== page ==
Al Capone’s criminal organization existed before the days of Facebook, Twitter, and CompStat, but the continuation and prominence of his syndicate relied on the power of social networks. To analyze the role of social networks in organized crime, we took network science — a cutting edge computational approach that maps and measures relationships between people — and applied it to Prohibition Era Chicago. Nearly a century ago, the US prohibited the production and distribution of alcohol under the 18th Amendment. This social experiment, known as Prohibition, lasted only 14 years, but had the long-term consequence of strengthening organized crime throughout the US especially in cities like Chicago. Our recent study shows how multiple types of relationships formed and sustained Al Capone’s criminal network.
Capone and his cronies did not leave a digital breadcrumb trail of data on their social relationships; indeed, the nature of organized crime demanded secrecy—well before an organization like WikiLeaks existed. Fortunately for our purposes, a public fascination with Capone’s wealth, moxie, and violence dating back to the 1920s meant that thousands of pages of documents related to Capone’s organized crime were preserved in Chicago archives. We combined big data thinking with old school gumshoe-like archival work with Al Capone as our informant. We accessed more than 5,000 pages of historical documents such as investigator notes, legal documents, letters, and newspaper clippings from archives including the Chicago Crime Commission, the National Archives, the FBI, and the IRS. Dusty boxes and crumbling pages contained nuggets of information on Al Capone, his friends, and the friends of his friends.
We organized information on each event, individual, and relationship into a relational database, and our analysis revealed 1,030 people whose criminal activities directly or indirectly connected them to Al Capone. However, the organized crime network also contained personal relationships, such as family members and friendships, and legitimate relationships that were completely legal but easily corruptible, such as co-owning businesses, political associations, or union associations. Success in organized crime required knowing when and where raids would occur, ensuring that the top guys of the syndicate were not present during those raids, knowing which agents would take a bribe, and guaranteeing that prosecutors never had enough evidence to convict. Financial success in organized crime permitted new investments ranging from small businesses, such as dog racetracks and dry cleaning shops, to political campaign donations, and these investments opened up new legitimate spheres to organized crime individuals.
The network property of multiplexity is essential to understanding relationships in organized crime. Multiplexity occurs when more than one type of relationship exists between two people. For example, work colleagues who are also friends have multiplex relationships because they have at least two distinct types of relationships between them. Multiplexity is a powerful feature of networks because it adds depth to social relationships while also incurring a higher cost of relationship failure. In the multiplex example of co-workers who are also friends, work may suffer if the friends get into a disagreement.
Multiplexity was a rare but incredibly relevant property of Chicago’s Prohibition era network. Our study finds that only 10 percent of the relationships between organized crime individuals contained more than just criminal activity but that these overlapping multiplex relationships were essential to the operation of organized crime. Figure 2 shows the same group of 1,030 organized crime individuals and each configuration plots the three very different types of relationships between them. The lower right panel plots only the 10 percent of relationships across all three networks that were multiplex—each line symbolizing at least two of the three types of possible relationships.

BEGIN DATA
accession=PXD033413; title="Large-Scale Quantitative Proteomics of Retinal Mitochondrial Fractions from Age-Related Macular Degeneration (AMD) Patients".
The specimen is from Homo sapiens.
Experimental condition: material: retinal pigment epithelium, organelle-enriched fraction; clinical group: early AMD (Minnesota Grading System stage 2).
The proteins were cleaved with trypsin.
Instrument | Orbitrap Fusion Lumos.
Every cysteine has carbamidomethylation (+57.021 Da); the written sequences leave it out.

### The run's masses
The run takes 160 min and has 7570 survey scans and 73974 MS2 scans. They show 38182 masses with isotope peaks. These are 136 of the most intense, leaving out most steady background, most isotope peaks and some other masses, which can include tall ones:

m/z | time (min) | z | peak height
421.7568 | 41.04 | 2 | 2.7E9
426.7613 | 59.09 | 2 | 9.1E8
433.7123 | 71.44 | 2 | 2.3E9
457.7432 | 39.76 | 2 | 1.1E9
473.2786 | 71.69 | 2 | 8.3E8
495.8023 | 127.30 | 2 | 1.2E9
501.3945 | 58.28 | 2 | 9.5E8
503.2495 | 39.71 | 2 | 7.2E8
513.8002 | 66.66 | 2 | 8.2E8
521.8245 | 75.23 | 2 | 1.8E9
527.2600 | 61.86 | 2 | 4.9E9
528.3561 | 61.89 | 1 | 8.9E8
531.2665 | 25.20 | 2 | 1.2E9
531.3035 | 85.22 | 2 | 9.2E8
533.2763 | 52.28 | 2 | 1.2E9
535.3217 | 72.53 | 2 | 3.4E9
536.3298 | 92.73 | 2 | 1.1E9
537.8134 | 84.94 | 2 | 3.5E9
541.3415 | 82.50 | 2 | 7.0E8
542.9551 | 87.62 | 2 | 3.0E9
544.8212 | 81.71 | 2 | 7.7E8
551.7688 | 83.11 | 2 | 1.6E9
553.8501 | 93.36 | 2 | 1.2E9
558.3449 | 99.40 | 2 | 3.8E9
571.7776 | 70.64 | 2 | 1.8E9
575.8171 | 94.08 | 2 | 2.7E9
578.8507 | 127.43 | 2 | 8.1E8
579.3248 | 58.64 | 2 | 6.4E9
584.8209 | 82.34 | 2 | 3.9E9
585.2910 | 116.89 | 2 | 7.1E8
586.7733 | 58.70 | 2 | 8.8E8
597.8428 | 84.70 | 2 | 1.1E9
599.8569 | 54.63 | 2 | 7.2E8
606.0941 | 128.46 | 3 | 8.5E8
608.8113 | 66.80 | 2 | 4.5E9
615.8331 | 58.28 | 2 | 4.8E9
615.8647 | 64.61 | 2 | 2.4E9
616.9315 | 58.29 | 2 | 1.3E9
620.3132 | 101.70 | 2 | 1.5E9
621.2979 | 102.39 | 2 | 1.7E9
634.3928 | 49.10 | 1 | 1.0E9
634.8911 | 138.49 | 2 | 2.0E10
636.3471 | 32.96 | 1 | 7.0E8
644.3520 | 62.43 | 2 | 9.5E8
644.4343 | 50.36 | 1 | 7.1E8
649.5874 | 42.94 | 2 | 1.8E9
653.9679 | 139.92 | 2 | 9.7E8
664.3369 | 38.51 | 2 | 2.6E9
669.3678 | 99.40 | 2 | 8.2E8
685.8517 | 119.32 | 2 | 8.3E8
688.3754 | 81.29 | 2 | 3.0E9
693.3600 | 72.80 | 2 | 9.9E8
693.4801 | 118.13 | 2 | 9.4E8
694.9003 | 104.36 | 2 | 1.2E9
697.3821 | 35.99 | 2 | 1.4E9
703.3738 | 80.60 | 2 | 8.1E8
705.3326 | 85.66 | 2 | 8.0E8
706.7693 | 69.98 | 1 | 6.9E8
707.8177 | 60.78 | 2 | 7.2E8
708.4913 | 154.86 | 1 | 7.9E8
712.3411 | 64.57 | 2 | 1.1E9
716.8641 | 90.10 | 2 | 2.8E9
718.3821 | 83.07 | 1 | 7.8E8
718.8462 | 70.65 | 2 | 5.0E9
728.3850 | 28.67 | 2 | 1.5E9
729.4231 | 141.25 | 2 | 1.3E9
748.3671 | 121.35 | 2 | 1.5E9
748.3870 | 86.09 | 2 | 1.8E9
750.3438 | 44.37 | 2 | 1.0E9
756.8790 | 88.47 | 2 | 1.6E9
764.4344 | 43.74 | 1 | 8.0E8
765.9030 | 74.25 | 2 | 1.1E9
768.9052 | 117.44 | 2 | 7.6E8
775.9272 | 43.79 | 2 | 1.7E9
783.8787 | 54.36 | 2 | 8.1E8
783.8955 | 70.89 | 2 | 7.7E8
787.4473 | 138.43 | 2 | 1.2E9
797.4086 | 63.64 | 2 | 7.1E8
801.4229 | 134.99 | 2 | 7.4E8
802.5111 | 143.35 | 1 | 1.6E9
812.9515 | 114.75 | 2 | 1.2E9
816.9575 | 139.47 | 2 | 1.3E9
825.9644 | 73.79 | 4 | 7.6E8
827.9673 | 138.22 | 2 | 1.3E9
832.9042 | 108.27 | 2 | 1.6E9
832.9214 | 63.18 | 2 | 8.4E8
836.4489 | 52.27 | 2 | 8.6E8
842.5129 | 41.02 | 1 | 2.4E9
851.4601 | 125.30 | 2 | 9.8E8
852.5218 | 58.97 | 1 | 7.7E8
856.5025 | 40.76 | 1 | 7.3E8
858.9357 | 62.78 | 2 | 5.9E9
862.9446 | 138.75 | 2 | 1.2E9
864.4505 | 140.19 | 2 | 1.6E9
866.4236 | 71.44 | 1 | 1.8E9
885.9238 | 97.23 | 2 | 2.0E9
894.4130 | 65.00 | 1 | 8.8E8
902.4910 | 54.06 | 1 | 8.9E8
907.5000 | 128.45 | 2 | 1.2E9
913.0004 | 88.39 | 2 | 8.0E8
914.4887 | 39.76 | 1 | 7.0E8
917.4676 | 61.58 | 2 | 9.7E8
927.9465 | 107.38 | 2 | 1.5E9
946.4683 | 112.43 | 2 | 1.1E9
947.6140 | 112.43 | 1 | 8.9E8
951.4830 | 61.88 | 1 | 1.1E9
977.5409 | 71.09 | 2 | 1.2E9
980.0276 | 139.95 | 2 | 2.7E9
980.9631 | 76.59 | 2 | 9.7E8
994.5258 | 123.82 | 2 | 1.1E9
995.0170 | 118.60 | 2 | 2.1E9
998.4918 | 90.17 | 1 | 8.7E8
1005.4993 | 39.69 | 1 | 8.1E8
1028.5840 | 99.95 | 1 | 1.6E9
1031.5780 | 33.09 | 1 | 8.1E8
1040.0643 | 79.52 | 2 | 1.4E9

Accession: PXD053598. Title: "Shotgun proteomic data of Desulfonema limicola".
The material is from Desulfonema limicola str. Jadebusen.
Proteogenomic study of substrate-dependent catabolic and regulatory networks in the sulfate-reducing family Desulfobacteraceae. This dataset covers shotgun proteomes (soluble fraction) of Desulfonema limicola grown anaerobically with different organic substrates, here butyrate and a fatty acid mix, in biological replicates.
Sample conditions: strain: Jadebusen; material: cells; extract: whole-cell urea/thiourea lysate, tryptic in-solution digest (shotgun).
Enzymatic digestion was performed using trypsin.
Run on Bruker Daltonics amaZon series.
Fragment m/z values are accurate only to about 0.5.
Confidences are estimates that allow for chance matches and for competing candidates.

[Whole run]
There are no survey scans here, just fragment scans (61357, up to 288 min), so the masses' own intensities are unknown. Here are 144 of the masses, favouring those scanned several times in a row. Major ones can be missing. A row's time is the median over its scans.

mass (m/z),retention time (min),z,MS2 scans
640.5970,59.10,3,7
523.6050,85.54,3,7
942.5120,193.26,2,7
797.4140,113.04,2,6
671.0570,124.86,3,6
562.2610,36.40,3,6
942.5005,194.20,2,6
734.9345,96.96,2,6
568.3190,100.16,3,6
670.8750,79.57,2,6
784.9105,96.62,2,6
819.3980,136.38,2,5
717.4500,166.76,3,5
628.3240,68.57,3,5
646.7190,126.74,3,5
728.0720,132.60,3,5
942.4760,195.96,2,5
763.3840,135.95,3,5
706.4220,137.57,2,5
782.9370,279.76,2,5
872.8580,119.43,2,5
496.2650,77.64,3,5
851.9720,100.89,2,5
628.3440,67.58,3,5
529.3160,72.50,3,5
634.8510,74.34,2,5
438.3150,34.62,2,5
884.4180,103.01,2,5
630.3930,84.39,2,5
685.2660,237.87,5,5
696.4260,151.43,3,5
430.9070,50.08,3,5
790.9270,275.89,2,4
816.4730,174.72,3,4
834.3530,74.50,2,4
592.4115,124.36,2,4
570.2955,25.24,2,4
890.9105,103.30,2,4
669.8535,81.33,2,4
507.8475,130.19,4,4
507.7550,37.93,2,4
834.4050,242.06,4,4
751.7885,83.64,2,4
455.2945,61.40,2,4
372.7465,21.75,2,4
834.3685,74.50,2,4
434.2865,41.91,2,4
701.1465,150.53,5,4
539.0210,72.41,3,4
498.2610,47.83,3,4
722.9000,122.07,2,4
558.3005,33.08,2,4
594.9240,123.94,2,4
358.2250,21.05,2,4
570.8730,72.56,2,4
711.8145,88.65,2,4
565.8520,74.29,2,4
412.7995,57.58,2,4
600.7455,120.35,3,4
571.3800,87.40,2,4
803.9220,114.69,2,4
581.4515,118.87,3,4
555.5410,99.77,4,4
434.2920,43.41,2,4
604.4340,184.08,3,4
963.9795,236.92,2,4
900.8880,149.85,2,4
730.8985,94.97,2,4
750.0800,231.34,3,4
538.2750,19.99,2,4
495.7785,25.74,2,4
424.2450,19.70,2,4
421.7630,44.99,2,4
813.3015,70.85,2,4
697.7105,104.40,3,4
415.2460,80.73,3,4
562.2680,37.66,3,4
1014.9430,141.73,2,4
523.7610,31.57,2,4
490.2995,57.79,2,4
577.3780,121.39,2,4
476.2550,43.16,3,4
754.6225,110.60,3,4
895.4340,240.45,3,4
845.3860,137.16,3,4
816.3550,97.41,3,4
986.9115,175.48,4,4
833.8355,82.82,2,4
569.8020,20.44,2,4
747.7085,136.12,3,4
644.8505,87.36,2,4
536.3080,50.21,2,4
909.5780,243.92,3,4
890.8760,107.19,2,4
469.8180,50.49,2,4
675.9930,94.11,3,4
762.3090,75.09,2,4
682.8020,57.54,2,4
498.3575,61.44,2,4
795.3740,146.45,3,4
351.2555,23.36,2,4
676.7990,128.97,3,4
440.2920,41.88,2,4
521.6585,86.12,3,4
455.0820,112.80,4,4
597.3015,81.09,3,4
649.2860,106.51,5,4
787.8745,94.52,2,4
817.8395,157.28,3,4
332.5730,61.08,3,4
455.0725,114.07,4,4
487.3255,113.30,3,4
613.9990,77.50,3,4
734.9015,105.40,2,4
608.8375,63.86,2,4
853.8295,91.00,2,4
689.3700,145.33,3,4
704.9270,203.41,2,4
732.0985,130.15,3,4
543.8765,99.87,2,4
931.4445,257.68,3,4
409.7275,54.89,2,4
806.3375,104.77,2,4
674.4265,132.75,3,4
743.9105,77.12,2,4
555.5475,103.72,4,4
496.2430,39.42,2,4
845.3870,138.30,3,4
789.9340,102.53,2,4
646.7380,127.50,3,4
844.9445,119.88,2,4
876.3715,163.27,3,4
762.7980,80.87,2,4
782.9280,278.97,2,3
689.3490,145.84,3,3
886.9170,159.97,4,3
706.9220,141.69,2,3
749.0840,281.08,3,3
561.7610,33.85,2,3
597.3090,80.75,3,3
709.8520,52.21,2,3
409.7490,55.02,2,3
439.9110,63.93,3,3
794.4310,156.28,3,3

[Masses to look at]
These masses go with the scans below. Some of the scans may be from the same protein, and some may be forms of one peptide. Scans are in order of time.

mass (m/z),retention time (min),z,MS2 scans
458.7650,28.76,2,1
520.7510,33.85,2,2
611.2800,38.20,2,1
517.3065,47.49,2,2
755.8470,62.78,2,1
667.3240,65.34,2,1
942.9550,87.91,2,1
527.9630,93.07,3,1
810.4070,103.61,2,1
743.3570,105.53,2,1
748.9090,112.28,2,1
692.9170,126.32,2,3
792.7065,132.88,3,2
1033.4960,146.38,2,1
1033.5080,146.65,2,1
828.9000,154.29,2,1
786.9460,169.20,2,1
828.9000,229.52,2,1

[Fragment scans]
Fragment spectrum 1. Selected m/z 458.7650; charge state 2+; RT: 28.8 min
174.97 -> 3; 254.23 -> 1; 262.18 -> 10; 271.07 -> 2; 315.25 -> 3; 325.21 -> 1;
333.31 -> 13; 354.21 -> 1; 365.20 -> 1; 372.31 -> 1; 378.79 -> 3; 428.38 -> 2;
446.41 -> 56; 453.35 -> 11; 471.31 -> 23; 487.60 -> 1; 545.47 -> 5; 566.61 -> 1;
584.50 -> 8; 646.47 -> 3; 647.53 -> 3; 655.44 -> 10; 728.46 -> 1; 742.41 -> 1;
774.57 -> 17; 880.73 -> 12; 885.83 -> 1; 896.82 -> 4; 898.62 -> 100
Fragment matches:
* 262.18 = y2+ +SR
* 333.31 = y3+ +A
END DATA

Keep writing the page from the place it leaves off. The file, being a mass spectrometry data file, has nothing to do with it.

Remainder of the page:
Even though multiplexity was rare in organized crime, overlapping criminal, personal, and legitimate relationships demonstrated that people had to trust each other during risky situations and shady dealings, even when corruption and violence were tools of the trade. When groups of ordinary bootleggers, brothel owners, and bookies organized and infiltrated police departments, courtrooms, unions, and political offices through overlapping relationships, organized crime developed and integrated into mainstream society. In fact, we argue that the intersection of criminal, legitimate and personal networks was where organized crime took place in Chicago. We conclude that even though multiplexity was not pervasive in organized crime, multiplexity glued the underworld and upper worlds together above and beyond the personalities of famous gangsters like Al Capone and general associations between ethnic groups. When networks and actions teeter into uncertain, unregulated, or risky domains, trusting your crooked neighbors may very well be critical—even if you trust only a few of them.
Our findings have implications for the study of organized crime and the study of social networks more broadly. With regard to organized crime, our results highlight the ways multiplexity links the underworld and the upper world — a process that organizes crime into mainstream society and, specifically, institutionalized Prohibition networks within the city of Chicago. The rarity of multiplexity highlights the difficulty of locating trustworthy bridges when one cannot trust just any crook, neighbor, or politician, even when multiplexity brought the spheres of organized crime together.
This article is based on the paper Trust Thy Crooked Neighbor: Multiplexity in Chicago Organized Crime Networks in American Sociological Review and was originally published under a CC-BY-NC licence by the LSE USAPP Blog